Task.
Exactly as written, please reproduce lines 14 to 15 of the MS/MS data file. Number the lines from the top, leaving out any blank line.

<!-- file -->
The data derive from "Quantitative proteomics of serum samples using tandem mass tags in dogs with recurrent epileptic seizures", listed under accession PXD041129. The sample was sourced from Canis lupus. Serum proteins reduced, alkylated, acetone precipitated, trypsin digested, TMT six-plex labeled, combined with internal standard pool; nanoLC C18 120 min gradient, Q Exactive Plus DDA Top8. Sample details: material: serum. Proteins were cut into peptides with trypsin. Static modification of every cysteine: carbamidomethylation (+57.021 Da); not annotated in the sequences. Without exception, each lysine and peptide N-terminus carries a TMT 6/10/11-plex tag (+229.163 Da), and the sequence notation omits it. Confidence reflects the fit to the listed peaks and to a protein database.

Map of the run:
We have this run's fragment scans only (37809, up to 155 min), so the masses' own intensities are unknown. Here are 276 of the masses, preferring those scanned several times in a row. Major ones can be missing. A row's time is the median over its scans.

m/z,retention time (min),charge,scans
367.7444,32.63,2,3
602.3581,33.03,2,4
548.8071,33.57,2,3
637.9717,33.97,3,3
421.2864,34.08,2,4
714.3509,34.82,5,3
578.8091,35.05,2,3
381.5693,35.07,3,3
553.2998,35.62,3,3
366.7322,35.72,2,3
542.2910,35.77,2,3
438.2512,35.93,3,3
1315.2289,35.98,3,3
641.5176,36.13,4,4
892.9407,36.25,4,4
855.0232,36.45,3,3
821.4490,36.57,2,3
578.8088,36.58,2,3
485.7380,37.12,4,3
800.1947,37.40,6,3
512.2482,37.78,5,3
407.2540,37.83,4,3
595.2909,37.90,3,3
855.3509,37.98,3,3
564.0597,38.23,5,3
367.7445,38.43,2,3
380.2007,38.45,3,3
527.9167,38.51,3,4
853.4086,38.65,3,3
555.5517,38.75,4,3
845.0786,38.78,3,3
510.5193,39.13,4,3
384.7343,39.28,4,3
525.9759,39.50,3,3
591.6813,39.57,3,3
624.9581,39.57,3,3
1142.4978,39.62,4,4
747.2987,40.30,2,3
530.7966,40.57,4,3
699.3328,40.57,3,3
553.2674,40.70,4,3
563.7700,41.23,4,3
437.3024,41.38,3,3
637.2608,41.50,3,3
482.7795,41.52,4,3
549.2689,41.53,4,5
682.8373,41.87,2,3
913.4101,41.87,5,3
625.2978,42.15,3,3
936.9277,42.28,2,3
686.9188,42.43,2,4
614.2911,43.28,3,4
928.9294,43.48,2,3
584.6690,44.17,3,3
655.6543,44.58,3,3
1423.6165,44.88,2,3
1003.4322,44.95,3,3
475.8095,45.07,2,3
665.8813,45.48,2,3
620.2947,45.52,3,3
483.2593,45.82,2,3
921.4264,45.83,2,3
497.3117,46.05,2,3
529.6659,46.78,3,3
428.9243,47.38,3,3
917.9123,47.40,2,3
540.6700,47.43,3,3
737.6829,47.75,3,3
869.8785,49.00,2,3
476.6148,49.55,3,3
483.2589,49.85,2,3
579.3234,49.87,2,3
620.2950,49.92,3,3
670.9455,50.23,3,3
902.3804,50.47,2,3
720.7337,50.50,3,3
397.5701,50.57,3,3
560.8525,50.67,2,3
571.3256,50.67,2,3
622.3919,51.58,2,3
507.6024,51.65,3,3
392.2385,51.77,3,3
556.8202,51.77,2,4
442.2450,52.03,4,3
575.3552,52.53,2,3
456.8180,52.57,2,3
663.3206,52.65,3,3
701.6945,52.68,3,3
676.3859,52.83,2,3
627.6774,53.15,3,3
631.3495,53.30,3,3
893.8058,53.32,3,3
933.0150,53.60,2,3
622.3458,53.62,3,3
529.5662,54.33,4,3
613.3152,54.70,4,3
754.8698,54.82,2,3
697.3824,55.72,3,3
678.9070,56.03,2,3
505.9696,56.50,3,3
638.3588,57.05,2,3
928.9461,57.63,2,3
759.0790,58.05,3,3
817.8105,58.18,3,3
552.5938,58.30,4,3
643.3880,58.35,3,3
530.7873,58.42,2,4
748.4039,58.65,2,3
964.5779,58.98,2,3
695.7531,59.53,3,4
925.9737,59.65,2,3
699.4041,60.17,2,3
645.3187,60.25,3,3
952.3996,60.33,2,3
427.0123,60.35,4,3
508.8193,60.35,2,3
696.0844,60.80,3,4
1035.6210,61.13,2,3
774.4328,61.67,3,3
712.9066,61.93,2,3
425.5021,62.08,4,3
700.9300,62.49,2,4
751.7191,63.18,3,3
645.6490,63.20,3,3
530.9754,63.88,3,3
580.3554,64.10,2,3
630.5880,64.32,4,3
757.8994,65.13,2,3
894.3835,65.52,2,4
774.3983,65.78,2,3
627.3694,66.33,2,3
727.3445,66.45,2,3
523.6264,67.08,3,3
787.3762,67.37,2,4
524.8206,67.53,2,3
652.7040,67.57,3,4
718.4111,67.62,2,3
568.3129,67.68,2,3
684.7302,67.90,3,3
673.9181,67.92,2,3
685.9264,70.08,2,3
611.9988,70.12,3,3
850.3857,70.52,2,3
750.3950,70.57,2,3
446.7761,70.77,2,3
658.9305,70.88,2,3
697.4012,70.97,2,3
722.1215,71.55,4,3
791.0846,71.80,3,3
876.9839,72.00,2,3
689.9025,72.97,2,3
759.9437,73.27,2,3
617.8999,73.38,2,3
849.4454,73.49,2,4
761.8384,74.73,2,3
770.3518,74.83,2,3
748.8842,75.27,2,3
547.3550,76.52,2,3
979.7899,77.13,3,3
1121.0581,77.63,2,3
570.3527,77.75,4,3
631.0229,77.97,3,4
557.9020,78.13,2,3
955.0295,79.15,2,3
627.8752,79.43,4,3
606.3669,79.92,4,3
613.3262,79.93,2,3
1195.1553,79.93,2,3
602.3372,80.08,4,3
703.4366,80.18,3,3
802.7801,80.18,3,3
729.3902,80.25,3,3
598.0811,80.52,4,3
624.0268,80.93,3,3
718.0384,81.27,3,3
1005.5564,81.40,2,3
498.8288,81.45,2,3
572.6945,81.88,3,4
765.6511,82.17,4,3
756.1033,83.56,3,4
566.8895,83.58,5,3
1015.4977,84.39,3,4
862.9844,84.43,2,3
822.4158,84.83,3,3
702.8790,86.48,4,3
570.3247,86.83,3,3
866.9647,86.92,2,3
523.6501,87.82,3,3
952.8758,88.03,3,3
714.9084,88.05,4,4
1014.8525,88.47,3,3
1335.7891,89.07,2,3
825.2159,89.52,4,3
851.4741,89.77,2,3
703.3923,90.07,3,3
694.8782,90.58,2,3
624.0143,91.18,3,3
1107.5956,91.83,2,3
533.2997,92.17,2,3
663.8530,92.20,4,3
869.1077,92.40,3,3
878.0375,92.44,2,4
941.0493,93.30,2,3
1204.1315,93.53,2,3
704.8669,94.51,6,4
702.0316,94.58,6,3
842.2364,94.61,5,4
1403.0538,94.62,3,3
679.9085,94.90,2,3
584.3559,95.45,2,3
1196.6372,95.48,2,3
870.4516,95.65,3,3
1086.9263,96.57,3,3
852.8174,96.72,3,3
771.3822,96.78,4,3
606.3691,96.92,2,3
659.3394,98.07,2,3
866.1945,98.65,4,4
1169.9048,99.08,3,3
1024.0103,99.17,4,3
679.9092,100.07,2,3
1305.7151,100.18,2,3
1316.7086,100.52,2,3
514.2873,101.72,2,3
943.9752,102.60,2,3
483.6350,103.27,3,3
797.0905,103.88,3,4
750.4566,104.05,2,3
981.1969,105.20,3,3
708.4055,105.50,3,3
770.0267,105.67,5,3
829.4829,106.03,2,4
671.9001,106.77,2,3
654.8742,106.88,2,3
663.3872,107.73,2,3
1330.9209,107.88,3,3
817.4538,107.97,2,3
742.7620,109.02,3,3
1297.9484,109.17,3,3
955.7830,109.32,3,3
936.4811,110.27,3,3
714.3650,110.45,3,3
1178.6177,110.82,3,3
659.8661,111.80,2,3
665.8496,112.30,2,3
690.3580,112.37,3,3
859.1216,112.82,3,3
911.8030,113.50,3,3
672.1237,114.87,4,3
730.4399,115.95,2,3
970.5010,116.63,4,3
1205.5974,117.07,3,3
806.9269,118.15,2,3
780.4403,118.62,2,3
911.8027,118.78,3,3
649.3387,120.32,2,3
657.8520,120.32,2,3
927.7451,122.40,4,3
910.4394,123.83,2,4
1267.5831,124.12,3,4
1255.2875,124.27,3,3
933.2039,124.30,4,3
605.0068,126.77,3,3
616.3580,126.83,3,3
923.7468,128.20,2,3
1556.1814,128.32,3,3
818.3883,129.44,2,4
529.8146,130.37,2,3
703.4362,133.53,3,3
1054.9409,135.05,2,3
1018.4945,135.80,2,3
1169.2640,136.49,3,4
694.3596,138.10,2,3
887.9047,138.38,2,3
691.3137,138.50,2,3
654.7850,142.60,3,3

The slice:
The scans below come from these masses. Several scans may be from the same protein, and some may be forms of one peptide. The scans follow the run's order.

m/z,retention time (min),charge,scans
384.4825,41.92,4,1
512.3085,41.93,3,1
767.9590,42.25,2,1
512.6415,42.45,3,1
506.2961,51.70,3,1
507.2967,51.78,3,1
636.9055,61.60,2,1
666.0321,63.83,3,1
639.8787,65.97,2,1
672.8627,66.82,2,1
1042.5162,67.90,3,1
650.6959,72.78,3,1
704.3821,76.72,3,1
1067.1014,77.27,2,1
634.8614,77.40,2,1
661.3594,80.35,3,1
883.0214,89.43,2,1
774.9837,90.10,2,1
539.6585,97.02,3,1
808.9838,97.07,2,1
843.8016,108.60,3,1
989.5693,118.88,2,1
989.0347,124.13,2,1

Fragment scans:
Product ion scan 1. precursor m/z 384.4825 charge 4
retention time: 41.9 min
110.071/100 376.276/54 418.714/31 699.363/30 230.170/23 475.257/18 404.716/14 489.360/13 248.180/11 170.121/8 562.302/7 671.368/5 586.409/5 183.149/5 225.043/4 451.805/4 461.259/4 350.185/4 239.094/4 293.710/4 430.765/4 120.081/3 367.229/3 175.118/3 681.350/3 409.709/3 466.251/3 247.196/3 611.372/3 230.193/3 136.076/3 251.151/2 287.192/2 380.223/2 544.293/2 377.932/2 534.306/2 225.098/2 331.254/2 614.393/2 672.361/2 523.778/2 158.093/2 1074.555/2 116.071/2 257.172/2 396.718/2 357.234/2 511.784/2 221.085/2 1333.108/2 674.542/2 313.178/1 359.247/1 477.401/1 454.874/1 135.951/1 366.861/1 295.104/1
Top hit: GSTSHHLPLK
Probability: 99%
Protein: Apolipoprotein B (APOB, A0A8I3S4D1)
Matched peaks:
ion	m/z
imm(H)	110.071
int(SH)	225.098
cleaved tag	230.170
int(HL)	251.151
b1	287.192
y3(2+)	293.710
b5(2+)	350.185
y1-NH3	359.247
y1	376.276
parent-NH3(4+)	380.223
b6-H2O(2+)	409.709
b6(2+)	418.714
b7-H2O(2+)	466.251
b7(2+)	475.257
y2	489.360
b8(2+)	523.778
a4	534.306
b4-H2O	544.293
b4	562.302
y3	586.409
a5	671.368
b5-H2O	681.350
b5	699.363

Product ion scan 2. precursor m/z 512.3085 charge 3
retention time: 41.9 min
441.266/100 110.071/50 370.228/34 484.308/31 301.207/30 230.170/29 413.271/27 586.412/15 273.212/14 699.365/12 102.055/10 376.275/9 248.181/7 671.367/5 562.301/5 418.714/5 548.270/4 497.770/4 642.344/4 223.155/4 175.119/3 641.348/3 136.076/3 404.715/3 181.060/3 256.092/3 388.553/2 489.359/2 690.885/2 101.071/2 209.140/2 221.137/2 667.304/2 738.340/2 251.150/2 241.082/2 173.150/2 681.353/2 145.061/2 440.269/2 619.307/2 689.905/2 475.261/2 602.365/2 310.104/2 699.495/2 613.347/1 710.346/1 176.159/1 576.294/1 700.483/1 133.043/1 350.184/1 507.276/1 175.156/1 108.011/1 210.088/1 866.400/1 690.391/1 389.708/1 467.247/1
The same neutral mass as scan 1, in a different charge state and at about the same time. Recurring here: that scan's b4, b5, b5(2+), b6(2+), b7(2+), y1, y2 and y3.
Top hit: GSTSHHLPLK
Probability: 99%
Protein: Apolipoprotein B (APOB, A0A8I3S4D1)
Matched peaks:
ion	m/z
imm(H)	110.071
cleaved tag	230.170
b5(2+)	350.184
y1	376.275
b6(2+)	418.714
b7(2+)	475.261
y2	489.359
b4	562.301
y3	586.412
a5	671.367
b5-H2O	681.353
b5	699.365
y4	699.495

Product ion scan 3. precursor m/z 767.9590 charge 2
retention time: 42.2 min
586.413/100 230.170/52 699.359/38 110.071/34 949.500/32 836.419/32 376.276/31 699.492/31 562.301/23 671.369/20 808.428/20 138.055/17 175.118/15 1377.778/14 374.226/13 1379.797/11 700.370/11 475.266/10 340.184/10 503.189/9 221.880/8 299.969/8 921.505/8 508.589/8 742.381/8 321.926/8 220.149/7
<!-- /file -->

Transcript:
366.7322,35.72,2,3
542.2910,35.77,2,3